Kirchhoff's Law of Circuits with Examples

## Kirchhoff's's Law of Current

Kirchhoff's law of current states that the algebraic sum of all current at any node (or junction) in an electrical circuit is equal to zero or equivalently the sum of the currents flowing into a node is equal to the sum of the currents flowing out of that node.

\[ \sum i_{in} = \sum i_{out} \]

At the node \( N \) above, we may write

\( i_1 + i_2 = i_3 + i_4 \)

## Use Kirchhoff's Law of Current to Solve Current Problems

__Example 1__

Find current \( i_3 \) at the node shown below.

Solution to Example 1

Currents \( i_1 \) and \( i_2 \) are flowing into the node and currents \( i_3 \) and \( i_4 \) are flowing out of the node. Apply Kirchhoff's law of current at the given node.

\( i_1 + i_2 \) = \( i_3 + i_4 \)

Substitute the known quantities

\( 2 + 9 = i_3 + 4 \)

Solve for \( i_3 \)

\( i_3 = 7\) A

__Example 2__

Find currents \( i_3 \) and \( i_4 \) at the nodes \( N_1 \) and \( N_2 \) shown below.

Solution to Example 2

We are not given any information on whether \( i_3 \) and \( i_4 \) flow into or out of the nodes. We assume \( i_3 \) flowing out of node \( N_1 \) and \( i_4 \) flowing out of node \( N_2 \) as shown below (in red) and use Kirchhoff's current law.

At node \( N_1 \), \( i_1 \) flows into \( N_1 \) and \( i_2 \) and \( i_3 \) flow out of \( N_1 \), and hence

\( i_1 \) = \( i_2 \) + \( i_3 \)

Substitute by known quantities

\( 5 \) = \( 9 \) + \( i_3 \)

Solve for \( i_3 \)

\( i_3 = - 4\)

Because \( i_3 \) is negative, \( i_3 \) flows into node \( N_1 \)

At node \( N_2 \), \( i_3 \) and \( i_5 \) flows into \( N_2 \) and \( i_4 \) flows out of \( N_2 \), and hence

\( i_3 + i_5 \) = \( i_4 \)

Substitute by known quantities

\( - 4 + 10 \) = \( i_4 \)

Solve for \( i_4 \)

\( i_4 = 6 \)

Because \( i_4 \) is positive it therefore flows out of node \( N_2 \)

## Kirchhoff's Law of Voltage

Kirchhoff's law of voltage states that in any closed loop in an electrical circuit, the algebraic sum of all voltages around the loop is equal to zero.

\[ \sum v_{k} = 0 \]

Using the closed loop, we may write

\( e - V_{R_1} - V_{R_2} = 0 \)

Note: The voltage polarities for voltage sources and voltages across passive components such as resistor has to be respected and the signs taken care of.

## Use Kirchhoff's Law of Voltage to Solve Voltage Problems

__Example 3__

Use Kirchhoff's Law of Voltage and all possible closed loops to write equations involving voltages in the circuit below and explain the signs of the voltages.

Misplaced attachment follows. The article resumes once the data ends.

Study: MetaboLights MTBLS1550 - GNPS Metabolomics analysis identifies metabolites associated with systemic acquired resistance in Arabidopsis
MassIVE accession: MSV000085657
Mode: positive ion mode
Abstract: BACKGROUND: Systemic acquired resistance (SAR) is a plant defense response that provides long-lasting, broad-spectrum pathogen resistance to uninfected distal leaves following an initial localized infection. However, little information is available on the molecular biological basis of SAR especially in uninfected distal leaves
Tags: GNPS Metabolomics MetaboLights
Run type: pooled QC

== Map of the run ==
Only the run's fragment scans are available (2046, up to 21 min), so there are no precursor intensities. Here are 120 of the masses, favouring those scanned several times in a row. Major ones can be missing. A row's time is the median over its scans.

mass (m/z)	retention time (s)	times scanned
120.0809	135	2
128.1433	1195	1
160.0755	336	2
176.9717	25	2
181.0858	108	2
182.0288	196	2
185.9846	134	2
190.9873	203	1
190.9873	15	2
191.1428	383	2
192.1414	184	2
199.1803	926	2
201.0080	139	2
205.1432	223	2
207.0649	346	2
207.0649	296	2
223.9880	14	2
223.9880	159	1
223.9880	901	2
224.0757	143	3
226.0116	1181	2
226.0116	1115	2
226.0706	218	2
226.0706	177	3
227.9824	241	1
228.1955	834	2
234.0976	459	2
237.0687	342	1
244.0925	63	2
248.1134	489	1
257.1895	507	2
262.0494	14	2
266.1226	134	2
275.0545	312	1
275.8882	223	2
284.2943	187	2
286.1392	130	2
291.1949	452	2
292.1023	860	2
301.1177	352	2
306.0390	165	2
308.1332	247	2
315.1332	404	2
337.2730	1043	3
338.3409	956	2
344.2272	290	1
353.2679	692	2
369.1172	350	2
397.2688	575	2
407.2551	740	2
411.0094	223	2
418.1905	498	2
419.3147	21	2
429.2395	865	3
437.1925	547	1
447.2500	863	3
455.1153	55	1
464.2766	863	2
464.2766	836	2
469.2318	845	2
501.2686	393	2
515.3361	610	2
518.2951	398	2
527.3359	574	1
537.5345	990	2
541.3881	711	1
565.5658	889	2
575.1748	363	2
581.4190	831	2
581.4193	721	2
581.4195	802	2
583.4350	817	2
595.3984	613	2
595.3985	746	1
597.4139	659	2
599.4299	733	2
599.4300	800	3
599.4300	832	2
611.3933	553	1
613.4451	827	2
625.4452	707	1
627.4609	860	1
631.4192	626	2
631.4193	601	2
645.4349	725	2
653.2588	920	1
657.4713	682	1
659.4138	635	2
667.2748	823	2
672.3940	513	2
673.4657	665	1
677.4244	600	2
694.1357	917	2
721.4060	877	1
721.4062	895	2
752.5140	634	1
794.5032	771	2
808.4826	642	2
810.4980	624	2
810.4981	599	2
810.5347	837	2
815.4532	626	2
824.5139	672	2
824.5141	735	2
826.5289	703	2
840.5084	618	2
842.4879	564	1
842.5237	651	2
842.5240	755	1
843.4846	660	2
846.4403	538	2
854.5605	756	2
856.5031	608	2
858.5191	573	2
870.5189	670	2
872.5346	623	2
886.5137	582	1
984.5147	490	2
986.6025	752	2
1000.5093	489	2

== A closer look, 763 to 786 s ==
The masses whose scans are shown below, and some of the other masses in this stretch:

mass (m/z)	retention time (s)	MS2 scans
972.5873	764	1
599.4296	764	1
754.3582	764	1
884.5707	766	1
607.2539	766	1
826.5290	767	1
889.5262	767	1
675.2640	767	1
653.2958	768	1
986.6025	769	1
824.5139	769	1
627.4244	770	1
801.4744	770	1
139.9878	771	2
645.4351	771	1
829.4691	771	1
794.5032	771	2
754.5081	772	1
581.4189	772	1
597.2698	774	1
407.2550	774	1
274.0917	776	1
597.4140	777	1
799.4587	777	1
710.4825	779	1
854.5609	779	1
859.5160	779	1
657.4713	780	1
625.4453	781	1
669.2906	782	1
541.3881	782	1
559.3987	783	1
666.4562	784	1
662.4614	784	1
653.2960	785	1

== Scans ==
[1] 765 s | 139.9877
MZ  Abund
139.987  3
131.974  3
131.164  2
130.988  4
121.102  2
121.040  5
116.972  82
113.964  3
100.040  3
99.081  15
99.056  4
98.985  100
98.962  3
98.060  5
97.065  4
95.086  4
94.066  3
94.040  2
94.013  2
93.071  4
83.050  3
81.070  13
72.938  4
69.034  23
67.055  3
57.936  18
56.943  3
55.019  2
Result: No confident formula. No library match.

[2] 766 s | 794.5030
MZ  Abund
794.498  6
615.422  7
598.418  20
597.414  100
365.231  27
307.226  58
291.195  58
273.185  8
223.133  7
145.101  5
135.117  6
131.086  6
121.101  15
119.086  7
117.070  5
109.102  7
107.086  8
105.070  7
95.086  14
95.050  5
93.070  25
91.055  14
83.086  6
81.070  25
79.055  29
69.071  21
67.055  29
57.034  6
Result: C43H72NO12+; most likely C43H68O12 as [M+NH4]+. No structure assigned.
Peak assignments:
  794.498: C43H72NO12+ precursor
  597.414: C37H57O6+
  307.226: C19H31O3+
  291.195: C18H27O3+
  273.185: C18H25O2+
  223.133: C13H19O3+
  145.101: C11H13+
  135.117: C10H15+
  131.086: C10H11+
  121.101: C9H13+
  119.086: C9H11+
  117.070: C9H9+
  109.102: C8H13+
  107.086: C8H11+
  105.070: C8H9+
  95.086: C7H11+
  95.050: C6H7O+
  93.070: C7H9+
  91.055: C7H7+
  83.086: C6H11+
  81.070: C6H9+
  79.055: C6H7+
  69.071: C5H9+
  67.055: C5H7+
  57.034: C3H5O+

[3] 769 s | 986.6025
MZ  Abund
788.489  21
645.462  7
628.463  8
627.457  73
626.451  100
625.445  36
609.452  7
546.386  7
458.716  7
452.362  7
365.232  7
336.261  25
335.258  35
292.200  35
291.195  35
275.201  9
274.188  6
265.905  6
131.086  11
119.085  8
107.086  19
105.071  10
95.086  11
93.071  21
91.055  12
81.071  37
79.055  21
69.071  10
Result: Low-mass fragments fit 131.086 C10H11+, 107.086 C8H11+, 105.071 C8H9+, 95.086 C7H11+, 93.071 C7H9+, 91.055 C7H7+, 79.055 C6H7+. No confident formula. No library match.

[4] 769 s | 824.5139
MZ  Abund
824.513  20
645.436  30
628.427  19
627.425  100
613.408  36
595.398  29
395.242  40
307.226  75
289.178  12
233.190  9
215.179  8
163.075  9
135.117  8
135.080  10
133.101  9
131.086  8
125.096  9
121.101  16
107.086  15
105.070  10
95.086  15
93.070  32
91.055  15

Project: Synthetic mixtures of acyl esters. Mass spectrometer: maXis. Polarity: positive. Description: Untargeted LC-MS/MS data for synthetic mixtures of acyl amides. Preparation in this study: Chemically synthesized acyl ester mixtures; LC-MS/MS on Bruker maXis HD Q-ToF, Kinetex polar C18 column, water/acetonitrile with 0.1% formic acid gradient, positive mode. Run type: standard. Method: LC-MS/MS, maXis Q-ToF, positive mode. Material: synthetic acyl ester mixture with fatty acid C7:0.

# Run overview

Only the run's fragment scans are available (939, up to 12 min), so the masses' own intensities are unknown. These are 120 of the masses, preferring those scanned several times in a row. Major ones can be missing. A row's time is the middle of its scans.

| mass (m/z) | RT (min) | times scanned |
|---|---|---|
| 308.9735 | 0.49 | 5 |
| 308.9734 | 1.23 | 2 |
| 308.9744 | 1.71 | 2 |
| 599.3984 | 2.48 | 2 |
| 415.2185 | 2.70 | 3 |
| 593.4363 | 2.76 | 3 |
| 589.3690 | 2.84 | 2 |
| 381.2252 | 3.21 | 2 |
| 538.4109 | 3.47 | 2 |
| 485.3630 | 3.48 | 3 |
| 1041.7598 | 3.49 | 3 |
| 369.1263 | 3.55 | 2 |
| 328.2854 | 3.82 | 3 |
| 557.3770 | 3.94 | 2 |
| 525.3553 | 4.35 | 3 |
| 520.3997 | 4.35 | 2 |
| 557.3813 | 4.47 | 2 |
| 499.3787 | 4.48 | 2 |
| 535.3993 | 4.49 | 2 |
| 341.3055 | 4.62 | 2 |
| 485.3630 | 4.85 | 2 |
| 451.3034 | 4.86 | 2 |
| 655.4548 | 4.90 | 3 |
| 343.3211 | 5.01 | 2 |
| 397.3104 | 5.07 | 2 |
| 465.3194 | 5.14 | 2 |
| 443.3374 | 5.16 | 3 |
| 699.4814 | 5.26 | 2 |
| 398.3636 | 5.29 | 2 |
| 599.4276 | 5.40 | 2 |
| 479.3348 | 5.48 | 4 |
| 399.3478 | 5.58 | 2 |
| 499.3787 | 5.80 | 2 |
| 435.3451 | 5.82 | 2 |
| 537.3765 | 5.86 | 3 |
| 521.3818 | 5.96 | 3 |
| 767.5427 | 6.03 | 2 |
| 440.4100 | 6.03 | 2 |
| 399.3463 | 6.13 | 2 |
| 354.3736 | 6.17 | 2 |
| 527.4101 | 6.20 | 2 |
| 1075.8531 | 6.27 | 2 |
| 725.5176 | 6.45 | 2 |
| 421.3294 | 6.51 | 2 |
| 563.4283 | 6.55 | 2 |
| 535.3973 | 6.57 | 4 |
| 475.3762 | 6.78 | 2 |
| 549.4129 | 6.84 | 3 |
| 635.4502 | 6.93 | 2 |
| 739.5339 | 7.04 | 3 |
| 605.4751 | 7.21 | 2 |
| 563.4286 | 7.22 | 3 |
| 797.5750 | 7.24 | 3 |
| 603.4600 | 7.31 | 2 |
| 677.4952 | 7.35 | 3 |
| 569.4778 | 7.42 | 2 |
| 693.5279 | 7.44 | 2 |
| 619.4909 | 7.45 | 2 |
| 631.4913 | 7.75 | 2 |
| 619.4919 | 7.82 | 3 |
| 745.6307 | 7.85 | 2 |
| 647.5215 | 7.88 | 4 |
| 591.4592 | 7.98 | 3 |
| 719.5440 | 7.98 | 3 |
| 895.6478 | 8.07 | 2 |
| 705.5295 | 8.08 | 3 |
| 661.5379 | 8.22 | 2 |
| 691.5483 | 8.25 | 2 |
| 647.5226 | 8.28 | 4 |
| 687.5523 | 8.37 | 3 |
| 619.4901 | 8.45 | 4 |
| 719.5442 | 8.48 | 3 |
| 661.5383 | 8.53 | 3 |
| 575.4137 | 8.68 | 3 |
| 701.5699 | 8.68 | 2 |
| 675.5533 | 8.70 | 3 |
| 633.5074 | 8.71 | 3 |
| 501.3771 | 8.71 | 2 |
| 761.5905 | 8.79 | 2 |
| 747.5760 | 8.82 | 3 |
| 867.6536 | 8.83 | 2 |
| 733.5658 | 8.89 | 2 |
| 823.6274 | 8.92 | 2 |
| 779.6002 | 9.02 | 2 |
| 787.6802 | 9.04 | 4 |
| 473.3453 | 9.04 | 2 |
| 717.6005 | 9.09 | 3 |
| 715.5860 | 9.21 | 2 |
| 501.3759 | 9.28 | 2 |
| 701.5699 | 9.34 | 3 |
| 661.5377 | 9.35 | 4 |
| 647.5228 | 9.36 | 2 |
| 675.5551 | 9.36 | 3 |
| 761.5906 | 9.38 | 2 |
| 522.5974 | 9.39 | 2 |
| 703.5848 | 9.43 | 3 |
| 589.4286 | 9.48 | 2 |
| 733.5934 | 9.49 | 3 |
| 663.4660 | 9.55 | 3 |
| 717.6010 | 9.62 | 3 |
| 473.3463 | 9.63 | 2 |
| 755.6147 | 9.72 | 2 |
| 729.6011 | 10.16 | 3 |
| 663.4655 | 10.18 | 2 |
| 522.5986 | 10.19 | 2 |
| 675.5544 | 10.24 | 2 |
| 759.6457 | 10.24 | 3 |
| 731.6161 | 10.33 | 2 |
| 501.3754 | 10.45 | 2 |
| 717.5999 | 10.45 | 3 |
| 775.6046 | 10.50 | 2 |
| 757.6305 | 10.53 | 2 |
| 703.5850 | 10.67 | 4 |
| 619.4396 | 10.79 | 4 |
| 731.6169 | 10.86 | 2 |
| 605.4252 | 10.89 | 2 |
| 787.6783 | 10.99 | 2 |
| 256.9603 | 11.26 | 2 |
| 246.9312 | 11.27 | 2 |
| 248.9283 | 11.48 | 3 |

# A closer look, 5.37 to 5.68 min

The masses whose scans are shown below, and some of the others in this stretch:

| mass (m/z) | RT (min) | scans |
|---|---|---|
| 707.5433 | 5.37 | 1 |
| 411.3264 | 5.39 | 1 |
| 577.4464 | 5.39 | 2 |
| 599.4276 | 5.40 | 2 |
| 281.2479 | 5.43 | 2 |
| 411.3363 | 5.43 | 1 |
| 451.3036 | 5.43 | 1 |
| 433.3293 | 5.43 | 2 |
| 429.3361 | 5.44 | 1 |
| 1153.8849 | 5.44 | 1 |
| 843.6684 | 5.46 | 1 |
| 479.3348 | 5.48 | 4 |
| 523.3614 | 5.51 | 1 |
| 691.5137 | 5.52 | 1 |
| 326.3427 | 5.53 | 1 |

Solution to Example 3

Step 1: Set negative and positive polarities for all voltages (sources and across passive components). See diagram above

Step 2: Set arrows from the negative to the positive polarity of each voltage. See diagram above.

Step 3: Use Kirchhoff's Law of Voltage to write the equation following the rule:

As we go around the loop, if the arrow of the voltage is in the same direction as the loop it is "counted" as a positive voltage and if it is against it is "counted" as a negative voltage.

Loop \( L_1 \): The arrow of the voltage source \( e \) is in the same direction as the loop and hence positive. The arrows of voltages \( V_{R_1} \) and \( V_{R_2} \), across the resistors, are against the direction of the loop and hence negative.

Kirchhoff's Law for loop \( L_1 \) gives:

\( e - V_{R_1} - V_{R_2} = 0 \)

Loop \( L_2 \): The arrows of the voltage \( V_{R_2} \) is in the same direction of the loop and hence positive. The arrows of voltages \( V_{R_2} \), is against the direction of the loop and hence negative.

Kirchhoff's Law for loop \( L_2 \) gives:

\( V_{R_2} - V_{R_3 } = 0 \)

Loop \( L_3\): The arrows of the voltage source \( e \) is in the same direction as the loop and hence positive. The arrows of voltages \( V_{R_1} \) and \( V_{R_3} \), are against the direction of the loop and hence negative.

Kirchhoff's Law for loop \( L_3 \) gives:

\( e - V_{R_1} - V_{R_3 } = 0 \)

__Example 4__

In the circuit below \( e_1 = 20 \) Volts, \( V_{R_2} = 5 \) Volts and \( e_2 = 10 \) Volts. Find the voltages \( V_{R_2} \) and \( V_{R_3} \).

Solution to Example 4

Apply Kirchhoff's law of voltage to loop \(L_1 \) and write the equation

\( e_1 - V_{r_1} - V_{R_2} = 0 \)

Substitute the known quantities

\( 20 - 5 - V_{R_2} = 0 \)

Solve for \( V_{R_2} \)

\( V_{R_2} = 15 \) A

Apply Kirchhoff's law of voltage to loop \(L_2 \) and write the equation

\( V_{r_2} + e_2 - V_{R_3} = 0 \)

Substitute the known quantities

\( 15 + 10 - V_{R_3} = 0 \)

Solve for \( V_{R_3} \)

\( V_{R_3} = 25 \)

Important Note

What about loop \( L_3 \)?

Apply Kirchhoff's law of voltage to loop \(L_3 \) and write the equation

\( e_1 - V_{R_1} + e_2 - V_{R_3} = 0 \)

Substitute the known quantities

\( 20 - 5 + 10 - 25 = 0\)

The above equation is already satisfied. The mathematical meaning is that some of the equations given by Kirchhoff's law of voltage are not independent.